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Humiliation at home wasn't the worst thing for Maple Leafs

The Leafs still have plenty to be excited about. But a horrible 7-0 loss on their own turf reminded everyone how far they have to go.

Hey, he promised pain. Let's not forget.

It's been more than a year since coach Mike Babcock made the much-quoted proclamation about the Toronto Maple Leafs' future. The "pain" meant serious suffering in the standings for the rebuilding franchise that had just hired him. Babcock's first season delivered on that promise, with Toronto plummeting to last overall, a necessary sacrifice to stuff the NHL draft lottery bowl with ping-pong balls. The pain led to the ultimate gain, with Toronto indeed winning the lottery.

But as Babcock bag skated his Leaf troops Wednesday through pitch black after a power failure at the MasterCard Centre, it was a sobering reminder: the pain wasn't going to subside after one season. Yes, 2016-17 feels unlike any other Leaf season, well, ever. They've never rebuilt their team this way, with the youngest roster in the sport, relying on a brand-new generation of peach-fuzzed talent and trusting the fan base would be patient. Seeing Auston Matthews, Mitch Marner and William Nylander, all top-10 draft picks, filling the net has felt surreal. The Leafs are suddenly something people can watch for entertainment – even fans of other teams.

But just because Toronto is infinitely more fun, just because it finally looks to be ascending as a franchise, just because it won three straight games before Tuesday's tilt with the L.A. Kings, didn't mean the suffering was over. This team has miles to go, and it was emphatically apparent on the scoresheet. The Kings marched into town, took a Toronto team that was 4-1 in its own building and had scored three or more goals in all five of those games…and utterly erased it. The final score was 7-0 and, honestly, that didn't even do the game justice. The Kings didn't win with a few good bounces. They outshot the Leafs 43-19. Factoring in attempts that got blocked and missed the net, a.k.a. Corsi: L.A. had a 5-on-5 edge of 58.62 percent to 41.38 percent.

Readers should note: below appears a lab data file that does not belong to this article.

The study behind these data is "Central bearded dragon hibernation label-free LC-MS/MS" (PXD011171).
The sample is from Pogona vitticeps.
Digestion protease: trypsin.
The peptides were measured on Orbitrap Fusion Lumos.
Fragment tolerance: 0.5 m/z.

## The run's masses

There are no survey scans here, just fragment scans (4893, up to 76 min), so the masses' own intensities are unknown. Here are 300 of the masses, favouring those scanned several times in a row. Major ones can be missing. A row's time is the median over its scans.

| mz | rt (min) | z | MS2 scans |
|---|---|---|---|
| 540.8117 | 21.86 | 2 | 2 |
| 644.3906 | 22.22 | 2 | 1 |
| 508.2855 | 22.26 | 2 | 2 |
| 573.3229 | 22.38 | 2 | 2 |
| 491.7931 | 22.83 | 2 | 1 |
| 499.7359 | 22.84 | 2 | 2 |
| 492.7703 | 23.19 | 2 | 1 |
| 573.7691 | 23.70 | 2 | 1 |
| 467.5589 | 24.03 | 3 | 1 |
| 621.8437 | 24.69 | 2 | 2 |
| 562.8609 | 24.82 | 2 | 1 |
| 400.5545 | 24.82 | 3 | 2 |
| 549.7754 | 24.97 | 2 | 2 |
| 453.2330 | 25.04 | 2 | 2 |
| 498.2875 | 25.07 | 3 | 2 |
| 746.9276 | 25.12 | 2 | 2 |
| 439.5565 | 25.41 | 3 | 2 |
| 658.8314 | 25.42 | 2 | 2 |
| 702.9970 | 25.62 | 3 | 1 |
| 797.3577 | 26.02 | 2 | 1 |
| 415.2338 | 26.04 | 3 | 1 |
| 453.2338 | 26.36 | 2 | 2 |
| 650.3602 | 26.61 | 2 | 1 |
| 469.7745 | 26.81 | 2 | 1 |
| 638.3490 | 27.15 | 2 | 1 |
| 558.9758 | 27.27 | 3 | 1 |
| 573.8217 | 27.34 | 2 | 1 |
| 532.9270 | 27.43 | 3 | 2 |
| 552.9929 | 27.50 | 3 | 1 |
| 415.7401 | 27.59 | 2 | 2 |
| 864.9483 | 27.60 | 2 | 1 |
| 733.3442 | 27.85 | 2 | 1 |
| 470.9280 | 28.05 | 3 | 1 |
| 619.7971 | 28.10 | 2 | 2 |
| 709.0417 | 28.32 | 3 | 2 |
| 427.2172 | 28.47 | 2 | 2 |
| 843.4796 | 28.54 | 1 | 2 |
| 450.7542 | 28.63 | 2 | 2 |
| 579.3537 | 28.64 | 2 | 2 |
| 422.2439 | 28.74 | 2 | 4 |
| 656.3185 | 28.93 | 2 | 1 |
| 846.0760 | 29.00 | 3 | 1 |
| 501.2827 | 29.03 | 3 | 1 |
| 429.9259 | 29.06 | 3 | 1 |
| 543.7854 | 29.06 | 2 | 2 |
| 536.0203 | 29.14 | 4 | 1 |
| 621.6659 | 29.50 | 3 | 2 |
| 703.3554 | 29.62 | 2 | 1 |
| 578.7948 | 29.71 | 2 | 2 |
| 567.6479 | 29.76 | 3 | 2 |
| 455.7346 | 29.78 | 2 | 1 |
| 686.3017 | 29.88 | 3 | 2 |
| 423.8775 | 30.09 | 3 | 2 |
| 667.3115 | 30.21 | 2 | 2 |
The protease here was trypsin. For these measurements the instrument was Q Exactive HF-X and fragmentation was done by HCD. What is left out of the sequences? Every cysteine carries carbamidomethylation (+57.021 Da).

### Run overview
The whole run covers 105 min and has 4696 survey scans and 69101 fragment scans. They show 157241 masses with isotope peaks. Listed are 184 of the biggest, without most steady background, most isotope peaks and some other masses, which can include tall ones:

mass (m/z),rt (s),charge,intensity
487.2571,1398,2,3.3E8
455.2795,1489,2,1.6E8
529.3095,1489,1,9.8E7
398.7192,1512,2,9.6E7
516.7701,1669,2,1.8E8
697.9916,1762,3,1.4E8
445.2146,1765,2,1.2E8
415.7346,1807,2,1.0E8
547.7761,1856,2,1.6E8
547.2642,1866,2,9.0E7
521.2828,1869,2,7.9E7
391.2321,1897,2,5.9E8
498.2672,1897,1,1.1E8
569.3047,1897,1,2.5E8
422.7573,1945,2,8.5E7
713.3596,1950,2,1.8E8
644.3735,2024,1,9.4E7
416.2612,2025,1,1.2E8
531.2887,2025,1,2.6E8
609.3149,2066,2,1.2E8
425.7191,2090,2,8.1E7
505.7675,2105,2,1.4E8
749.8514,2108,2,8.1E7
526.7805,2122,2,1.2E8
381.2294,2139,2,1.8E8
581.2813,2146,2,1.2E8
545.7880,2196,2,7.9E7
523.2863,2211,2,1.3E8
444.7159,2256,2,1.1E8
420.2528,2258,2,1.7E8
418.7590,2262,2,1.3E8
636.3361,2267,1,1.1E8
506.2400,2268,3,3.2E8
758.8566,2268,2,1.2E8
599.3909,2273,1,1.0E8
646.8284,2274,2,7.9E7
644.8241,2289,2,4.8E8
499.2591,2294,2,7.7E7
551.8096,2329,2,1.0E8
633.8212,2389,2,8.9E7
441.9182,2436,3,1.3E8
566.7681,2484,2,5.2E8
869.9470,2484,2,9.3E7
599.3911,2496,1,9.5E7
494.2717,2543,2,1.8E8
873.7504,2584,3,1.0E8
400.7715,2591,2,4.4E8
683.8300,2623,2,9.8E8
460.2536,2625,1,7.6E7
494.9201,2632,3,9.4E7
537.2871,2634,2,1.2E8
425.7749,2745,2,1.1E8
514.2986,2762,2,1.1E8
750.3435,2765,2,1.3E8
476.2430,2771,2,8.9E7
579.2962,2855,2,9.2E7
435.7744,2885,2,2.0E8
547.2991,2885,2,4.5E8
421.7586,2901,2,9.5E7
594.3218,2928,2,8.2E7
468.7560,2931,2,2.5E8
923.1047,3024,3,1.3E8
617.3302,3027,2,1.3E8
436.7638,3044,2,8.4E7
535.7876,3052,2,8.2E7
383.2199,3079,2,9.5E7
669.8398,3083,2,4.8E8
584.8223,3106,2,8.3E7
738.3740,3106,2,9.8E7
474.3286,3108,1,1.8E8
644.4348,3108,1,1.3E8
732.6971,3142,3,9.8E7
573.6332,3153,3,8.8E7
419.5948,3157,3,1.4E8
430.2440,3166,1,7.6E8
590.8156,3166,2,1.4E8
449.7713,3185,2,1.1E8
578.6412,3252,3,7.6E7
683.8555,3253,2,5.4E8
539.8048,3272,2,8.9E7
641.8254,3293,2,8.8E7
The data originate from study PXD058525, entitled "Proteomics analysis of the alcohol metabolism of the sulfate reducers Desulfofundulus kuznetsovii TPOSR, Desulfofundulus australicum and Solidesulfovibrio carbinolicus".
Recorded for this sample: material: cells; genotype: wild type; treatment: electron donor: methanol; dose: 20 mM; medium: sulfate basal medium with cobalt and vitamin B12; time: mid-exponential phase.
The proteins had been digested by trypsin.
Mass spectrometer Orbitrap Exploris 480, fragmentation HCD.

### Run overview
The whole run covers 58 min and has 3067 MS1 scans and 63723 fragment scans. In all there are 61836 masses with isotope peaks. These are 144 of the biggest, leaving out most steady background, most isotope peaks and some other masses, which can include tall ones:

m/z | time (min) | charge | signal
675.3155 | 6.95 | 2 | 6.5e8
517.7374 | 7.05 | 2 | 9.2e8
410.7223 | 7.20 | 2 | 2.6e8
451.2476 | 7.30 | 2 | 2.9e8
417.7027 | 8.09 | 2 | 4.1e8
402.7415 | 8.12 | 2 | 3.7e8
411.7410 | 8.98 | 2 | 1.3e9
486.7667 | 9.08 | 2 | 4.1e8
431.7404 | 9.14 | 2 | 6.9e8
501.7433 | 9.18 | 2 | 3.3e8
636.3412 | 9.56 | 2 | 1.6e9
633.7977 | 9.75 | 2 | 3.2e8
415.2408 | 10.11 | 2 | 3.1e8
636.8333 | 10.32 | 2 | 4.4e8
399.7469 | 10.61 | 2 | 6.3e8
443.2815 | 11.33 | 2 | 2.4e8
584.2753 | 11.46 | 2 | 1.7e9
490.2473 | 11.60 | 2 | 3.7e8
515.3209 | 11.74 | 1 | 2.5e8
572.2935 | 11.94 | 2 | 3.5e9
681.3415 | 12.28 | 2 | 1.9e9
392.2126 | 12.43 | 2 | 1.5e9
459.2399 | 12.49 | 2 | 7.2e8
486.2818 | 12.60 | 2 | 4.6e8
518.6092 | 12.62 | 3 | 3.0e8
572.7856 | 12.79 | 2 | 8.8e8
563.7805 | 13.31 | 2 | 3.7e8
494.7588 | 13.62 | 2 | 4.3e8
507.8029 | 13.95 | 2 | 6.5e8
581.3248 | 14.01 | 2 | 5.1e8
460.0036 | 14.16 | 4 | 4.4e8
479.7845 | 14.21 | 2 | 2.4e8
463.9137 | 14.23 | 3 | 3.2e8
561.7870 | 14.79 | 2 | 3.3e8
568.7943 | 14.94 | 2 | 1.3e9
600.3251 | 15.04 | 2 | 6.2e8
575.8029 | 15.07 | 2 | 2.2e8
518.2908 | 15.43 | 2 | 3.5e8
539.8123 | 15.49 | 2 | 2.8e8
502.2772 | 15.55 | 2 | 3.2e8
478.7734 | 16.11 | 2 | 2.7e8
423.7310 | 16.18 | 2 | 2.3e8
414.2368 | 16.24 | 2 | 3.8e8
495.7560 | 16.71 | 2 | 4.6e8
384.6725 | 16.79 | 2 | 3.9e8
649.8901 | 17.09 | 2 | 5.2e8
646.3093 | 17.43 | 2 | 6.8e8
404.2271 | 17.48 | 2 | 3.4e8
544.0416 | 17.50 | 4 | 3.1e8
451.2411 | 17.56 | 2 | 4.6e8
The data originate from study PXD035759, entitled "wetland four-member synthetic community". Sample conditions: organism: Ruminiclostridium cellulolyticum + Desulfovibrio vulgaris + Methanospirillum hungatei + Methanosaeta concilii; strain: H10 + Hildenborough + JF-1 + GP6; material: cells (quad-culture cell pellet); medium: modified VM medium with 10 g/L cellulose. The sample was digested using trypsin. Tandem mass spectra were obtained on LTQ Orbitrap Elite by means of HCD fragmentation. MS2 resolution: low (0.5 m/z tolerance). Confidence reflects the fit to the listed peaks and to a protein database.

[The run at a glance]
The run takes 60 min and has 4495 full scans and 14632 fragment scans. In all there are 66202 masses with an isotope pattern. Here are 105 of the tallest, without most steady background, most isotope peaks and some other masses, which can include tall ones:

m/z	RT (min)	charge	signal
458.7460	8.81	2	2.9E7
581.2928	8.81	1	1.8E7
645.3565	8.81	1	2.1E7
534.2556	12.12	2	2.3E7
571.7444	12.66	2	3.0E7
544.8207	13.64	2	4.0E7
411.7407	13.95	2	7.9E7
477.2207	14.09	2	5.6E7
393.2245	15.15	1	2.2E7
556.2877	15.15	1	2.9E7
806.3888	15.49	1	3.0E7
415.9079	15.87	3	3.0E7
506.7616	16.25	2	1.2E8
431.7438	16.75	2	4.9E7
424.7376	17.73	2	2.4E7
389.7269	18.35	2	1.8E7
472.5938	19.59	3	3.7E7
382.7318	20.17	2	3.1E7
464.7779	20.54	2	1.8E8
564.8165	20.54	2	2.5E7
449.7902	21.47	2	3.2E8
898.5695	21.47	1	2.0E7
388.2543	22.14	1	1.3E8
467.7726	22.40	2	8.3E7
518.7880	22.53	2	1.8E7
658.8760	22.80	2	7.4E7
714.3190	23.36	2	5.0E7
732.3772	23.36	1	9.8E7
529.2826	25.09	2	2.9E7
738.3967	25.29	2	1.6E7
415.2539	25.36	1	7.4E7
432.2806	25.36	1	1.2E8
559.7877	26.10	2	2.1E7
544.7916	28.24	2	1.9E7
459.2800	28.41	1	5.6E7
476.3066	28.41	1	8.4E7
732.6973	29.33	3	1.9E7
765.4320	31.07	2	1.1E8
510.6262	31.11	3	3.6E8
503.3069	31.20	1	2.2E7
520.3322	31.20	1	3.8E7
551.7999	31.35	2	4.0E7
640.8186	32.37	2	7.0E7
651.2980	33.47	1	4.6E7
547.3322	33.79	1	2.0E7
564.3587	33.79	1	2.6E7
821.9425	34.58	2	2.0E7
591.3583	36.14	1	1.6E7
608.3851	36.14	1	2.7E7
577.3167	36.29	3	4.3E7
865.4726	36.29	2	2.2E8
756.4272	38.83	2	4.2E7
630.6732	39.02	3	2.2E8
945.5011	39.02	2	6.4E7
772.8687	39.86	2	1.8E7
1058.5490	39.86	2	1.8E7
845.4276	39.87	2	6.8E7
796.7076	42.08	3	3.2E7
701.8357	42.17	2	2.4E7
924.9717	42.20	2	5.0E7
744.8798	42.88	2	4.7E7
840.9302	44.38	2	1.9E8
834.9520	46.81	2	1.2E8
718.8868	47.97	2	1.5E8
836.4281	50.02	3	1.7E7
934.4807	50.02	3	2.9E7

“It was a humbling experience for our players and myself here in our building," Babcock said. "We’ve got a lot of real good fans who come and support us and want to watch us play.

“When they competed, when they played heavy and they won battles, we didn’t win any battles," Babcock said. "We didn't play heavy. We didn't finish any checks. We didn’t win any races. And they won them all. Give them credit. They were way better than us. Way more organized, way more prepared to compete at a high level.”

What really stood out was how the Kings won. Captain Anze Kopitar spoke earlier that day at the Kings' morning skate about taking away Toronto's time and space, and that's exactly what L.A. did, rendering Toronto's high-flying forwards useless. The Kings outmuscled the Leafs at every turn and killed scoring chances before they even crossed the blueline. Center Tyler Bozak marvelled at how clean L.A. was in the neutral zone and how many turnovers it forced.

It's just one game, of course, and it's already two days old. But instead of burning the game film, the Leafs can take something away from it. They've become adept at using their speed to overwhelm teams, but they don't yet have an answer for a grinding, smothering "Western Conference" style of opponent. They're not quite mature enough to adapt and simplify their game when the situation calls for it.

Amazingly, the Leafs lead the NHL in Corsi For per 60. No team does a better job generating shot attempts on the opposing goal – not even the Kings. But the Leafs sit 26th in Corsi Against per 60. They haven't figured out how to manage their own end yet. On Tanner Pearson's goal Tuesday night, Matthews got caught leaving the zone without the puck, allowing Kopitar to cruise in uncontested and thread a one-timer pass to Pearson. The Blue and White have shown the ability to put teams back on their heels – but not a mature, fundamentally sound team like the Kings. Not yet.

“They’ve been a good team for a long time," said defenseman Morgan Rielly. "We’re a group that wants to get to that level. We want to be one of the best teams going in this league. They showed us that we have a long way to go."

And that's OK. Even with the glory of Matthews, Marner and Nylander, the Leafs won't transform into a contender overnight. The 7-0 humiliation was a reminder for everyone to turn the hype machine down a few notches. The Leafs are going places, but they have a lot of growing up to do. There will be plenty of highs this season and plenty more nights like Tuesday.

“Maybe we needed this to ground us a little bit," said center Nazem Kadri. "But we’ve done a good job of staying humble. We know we have a lot of work to do. We’re going to get back to it and be ready for Friday."

Matt Larkin is a writer and editor at The Hockey News and a regular contributor to For more great profiles, news and views from the world of hockey, subscribe to The Hockey News magazine. Follow Matt Larkin on Twitter at @THNMattLarkin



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